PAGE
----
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The most important skills that children everywhere must learn in order to live happy, productive, moral lives are skills that cannot be taught in school. Such skills cannot be taught at all. They are learned and practised by children in play. These include the abilities to think creatively, to get along with other people and cooperate effectively, and to control their own impulses and emotions.
My bet is that Gove would agree that now, even more than in the past, creativity is a key to economic success. We no longer need people to follow directions in robot-like ways (we have robots for that), or to perform routine calculations (we have computers for that), or to answer already-answered questions (we have search engines for that). But we do need people who can ask and seek answers to new questions, solve new problems and anticipate obstacles before they arise. These all require the ability to think creatively. The creative mind is a playful mind.
All young children are creative. In their play and self-directed exploration they create their own mental models of the world around them and also models of imaginary worlds. Adults whom we call geniuses are those who somehow retain and build upon that childlike capacity throughout their lives. Albert Einstein said his schooling almost destroyed his interest in mathematics and physics, but he recovered it when he left school. He referred to his innovative work as “combinatorial play”. He claimed that he developed his concept of relativity by imagining himself chasing a sunbeam and catching up with it, and then thinking about the consequences. We can’t teach creativity, but we can drive it out of people through schooling that centres not on children’s own questions but on questions dictated by an imposed curriculum that operates as if all questions have one right answer and everyone must learn the same things.
Dealing with Childhood Fears: Quick Tips from Ron Huxley, LMFT
This weeks tip for parents deals with childhood fears. Fears of dogs, doctors, and the dark are normal experiences in a childs early development. Here are some tips for helping children cope with their fears:
Buy your child stuffed animals or spend time with small animals such as rabbits.
Role-play going to the doctor before your visit. try to visit when your child doesn’t have to get a shot or feels sick.
Put a nightlight in your child’s room and listen to soft music to help soothe nighttime fears.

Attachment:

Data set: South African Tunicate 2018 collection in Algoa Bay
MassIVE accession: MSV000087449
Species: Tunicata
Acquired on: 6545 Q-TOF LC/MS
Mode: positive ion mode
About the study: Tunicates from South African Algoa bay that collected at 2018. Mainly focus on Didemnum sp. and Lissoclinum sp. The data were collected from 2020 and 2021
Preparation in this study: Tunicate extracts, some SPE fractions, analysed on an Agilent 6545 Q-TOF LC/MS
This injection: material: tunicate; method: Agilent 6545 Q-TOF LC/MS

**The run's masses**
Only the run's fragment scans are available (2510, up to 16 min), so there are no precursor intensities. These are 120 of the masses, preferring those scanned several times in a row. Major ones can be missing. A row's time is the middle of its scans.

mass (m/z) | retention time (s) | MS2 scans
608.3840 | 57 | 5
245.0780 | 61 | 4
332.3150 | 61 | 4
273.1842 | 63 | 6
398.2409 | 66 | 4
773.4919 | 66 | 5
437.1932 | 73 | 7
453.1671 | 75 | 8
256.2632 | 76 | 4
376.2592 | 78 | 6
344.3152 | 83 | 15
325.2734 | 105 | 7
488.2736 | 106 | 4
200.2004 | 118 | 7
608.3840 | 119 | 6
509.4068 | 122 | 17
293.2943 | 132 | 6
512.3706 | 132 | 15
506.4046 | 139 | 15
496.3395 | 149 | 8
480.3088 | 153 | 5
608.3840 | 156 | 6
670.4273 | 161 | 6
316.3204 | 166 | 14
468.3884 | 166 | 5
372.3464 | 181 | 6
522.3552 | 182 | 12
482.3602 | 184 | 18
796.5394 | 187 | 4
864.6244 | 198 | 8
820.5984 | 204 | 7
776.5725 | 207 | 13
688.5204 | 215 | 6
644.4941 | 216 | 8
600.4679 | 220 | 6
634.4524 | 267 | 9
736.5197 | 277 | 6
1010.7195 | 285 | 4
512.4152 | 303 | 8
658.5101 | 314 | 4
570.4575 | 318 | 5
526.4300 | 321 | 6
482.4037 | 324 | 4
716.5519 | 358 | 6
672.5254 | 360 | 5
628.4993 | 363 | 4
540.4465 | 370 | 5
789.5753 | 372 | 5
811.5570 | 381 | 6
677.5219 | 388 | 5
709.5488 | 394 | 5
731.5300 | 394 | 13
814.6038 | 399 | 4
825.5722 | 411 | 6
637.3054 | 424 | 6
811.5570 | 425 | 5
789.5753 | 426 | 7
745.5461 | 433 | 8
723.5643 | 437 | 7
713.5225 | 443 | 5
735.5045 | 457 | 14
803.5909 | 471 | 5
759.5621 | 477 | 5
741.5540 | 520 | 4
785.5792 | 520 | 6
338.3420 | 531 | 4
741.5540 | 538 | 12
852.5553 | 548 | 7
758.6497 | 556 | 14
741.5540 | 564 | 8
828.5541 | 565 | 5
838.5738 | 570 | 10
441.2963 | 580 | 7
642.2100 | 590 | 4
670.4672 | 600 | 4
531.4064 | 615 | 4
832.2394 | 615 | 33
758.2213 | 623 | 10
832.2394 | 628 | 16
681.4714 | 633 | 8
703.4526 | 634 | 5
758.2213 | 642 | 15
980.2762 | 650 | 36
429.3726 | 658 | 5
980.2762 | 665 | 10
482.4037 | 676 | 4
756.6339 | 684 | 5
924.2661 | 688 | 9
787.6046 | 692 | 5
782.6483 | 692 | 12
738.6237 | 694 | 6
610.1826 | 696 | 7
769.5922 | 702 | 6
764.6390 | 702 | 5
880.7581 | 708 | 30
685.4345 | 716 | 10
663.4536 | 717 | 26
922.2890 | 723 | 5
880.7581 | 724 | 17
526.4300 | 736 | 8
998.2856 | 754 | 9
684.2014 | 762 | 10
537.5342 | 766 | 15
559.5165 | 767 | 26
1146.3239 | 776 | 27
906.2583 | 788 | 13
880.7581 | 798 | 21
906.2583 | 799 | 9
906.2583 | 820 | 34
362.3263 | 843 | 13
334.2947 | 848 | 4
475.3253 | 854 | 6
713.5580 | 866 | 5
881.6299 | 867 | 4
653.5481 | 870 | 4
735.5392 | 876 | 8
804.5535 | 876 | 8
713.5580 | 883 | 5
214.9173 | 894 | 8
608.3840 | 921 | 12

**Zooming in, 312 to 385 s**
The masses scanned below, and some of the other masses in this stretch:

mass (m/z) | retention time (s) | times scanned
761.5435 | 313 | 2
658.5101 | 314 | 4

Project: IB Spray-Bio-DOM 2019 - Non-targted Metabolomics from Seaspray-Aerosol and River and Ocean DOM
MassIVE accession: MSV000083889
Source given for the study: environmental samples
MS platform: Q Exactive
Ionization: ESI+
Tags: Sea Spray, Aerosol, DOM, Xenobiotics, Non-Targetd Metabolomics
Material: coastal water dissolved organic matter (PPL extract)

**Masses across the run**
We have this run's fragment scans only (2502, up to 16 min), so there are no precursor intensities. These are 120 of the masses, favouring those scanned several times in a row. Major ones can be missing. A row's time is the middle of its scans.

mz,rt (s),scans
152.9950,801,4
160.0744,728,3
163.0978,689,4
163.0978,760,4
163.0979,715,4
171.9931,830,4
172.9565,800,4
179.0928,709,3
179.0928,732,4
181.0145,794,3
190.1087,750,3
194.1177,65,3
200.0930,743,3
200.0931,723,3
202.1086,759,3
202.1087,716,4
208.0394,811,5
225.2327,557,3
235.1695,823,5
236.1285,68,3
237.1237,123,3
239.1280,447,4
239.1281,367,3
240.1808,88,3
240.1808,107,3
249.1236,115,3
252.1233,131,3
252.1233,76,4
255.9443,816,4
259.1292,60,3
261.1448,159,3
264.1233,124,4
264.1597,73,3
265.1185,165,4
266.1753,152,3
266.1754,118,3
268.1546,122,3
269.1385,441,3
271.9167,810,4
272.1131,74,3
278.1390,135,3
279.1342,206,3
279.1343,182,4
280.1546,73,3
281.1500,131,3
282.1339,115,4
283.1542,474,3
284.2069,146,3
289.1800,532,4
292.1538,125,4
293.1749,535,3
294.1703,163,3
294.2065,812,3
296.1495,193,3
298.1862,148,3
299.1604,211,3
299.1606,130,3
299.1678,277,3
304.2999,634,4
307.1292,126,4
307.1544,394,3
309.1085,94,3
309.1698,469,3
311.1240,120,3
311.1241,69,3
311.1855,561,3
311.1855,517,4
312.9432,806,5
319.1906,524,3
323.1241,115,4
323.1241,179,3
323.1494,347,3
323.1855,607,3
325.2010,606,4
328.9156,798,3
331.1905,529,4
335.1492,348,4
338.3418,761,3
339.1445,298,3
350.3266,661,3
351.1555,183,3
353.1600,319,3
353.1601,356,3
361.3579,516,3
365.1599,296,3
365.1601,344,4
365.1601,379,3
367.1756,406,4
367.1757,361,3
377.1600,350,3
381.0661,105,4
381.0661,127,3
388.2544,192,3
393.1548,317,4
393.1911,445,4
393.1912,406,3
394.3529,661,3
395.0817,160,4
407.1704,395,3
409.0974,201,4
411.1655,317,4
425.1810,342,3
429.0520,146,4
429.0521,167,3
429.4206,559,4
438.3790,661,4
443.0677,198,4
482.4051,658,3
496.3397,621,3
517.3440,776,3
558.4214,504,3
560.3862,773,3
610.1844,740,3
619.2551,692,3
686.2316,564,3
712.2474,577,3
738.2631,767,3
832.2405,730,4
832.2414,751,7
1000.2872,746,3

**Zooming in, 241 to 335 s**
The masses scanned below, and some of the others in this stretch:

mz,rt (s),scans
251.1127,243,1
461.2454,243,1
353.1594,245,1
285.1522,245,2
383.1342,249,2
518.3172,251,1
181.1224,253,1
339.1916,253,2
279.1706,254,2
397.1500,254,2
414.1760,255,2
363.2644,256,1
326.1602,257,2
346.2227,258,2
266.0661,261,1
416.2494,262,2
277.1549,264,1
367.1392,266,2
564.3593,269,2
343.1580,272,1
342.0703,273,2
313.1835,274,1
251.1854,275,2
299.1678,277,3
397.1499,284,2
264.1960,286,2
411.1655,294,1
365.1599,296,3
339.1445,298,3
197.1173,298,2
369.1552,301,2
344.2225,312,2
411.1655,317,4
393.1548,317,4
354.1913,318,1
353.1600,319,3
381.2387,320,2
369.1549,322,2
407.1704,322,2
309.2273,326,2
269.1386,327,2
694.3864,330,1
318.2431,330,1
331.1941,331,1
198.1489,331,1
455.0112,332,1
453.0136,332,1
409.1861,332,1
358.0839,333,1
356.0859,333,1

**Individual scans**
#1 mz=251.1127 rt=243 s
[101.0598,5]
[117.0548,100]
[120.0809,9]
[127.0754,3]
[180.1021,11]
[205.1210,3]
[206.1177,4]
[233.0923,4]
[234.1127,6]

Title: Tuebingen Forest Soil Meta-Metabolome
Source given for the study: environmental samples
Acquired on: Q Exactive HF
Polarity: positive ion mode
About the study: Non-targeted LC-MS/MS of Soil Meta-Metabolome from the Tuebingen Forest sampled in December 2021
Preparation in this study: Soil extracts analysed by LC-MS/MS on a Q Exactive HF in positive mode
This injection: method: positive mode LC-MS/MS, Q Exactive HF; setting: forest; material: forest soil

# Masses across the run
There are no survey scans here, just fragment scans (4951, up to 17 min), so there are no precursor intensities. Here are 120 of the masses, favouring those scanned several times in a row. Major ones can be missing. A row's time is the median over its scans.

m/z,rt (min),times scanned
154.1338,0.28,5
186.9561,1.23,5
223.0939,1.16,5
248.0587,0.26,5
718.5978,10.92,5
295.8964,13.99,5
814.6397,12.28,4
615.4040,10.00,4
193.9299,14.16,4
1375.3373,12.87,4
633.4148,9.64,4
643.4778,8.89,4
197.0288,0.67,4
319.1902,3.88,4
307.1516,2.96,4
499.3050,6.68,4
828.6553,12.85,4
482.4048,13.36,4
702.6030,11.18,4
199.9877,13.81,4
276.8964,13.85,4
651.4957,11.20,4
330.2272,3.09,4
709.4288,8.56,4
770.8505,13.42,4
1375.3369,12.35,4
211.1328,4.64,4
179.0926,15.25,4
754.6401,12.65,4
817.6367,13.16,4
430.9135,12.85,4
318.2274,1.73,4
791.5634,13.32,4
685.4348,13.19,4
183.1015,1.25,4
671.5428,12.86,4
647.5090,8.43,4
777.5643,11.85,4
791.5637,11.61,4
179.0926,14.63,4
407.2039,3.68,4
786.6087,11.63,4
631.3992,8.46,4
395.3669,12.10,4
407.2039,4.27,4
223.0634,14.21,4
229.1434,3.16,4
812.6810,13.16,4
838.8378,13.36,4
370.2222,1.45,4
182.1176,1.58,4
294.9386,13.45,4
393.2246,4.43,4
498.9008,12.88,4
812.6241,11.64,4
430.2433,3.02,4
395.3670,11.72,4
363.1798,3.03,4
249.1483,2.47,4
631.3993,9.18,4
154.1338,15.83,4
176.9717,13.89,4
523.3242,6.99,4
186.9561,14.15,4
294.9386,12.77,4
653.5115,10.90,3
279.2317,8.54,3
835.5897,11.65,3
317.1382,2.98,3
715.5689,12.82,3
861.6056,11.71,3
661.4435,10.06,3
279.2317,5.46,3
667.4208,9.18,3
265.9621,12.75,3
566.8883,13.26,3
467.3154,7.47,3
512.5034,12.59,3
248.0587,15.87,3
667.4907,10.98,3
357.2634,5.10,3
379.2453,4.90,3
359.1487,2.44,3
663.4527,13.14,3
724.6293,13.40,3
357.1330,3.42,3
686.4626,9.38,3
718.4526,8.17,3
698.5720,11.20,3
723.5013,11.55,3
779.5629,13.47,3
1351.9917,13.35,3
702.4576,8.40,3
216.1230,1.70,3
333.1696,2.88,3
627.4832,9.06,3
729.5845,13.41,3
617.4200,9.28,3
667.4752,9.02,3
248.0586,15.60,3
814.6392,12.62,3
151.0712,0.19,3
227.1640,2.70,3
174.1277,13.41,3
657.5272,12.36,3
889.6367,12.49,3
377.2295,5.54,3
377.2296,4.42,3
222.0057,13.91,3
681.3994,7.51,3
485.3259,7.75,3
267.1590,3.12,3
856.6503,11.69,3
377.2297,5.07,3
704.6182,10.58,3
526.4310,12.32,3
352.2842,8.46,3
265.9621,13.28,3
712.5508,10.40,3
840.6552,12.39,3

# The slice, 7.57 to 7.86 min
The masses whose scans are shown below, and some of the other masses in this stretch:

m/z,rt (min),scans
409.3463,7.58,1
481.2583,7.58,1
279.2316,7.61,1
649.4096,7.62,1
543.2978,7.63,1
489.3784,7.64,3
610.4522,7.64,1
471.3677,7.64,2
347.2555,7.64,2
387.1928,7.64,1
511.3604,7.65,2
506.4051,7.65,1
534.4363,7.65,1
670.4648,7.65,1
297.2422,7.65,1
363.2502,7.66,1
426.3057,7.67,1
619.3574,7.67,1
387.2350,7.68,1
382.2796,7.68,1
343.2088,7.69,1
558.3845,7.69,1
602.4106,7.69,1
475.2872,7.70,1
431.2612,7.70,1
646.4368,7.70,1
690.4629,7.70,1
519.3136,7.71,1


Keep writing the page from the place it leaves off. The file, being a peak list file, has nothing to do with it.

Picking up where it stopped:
Discourage scary stories or television shows to avoid fears of monsters.
Never force your child to go someplace frightening or trivialize their fears as silly or stupid.
Draw pictures and talk about the things that frighten your child.
Well, as they say, better late than never. Two columns ago, I promised to share my “fail-safe, money-back guaranteed formula for getting kids to eat everything on their plates.” Then, as if I was in my 60s or something, I forgot and wrote a column about kids who argue constantly with their parents. Consider this my mea culpa or, as the young say, “My bad.”
Yes, it is possible to get kids to eat everything on their plates — spinach, broccoli, Brussels sprouts, you name it. Why, in the American Southeast, it is common for toddlers to eat livermush. Compared to livermush, broccoli is like ice cream (to me, anyway). Nonetheless, a kid who scarfs down livermush will refuse broccoli.
Why do so many of today’s kids have picky palates? Some people with capital letters after their names say it’s because their taste buds send weird signals to their brains when they eat certain foods. That explanation cannot be verified; therefore, it is a theory, and a bad one at that. So what if something initially tastes weird? When I was a kid, I thought spinach tasted weird. I ate it anyway and learned to love it. My parents didn’t give me a choice. That’s the real reason kids have picky palates — parents give choices.
Since the parenting revolution of the 1960s, experts have been encouraging parents to give children choices. And so today’s parents complain about children who argue with them about “everything.” They also complain that their kids won’t eat what’s put on their plates. “My child won’t eat anything but (some form of junk food).” Here’s the simple, tested, certified, three-step plan:
1. Fix the picky eater what you want him to eat for breakfast and lunch. If he does not eat it, wrap it or toss it. Do not allow him to snack between meals, even if he’s eaten nothing all day. You have to stop wanting him to eat. He will live, I assure you. My lawyer said I could tell you that.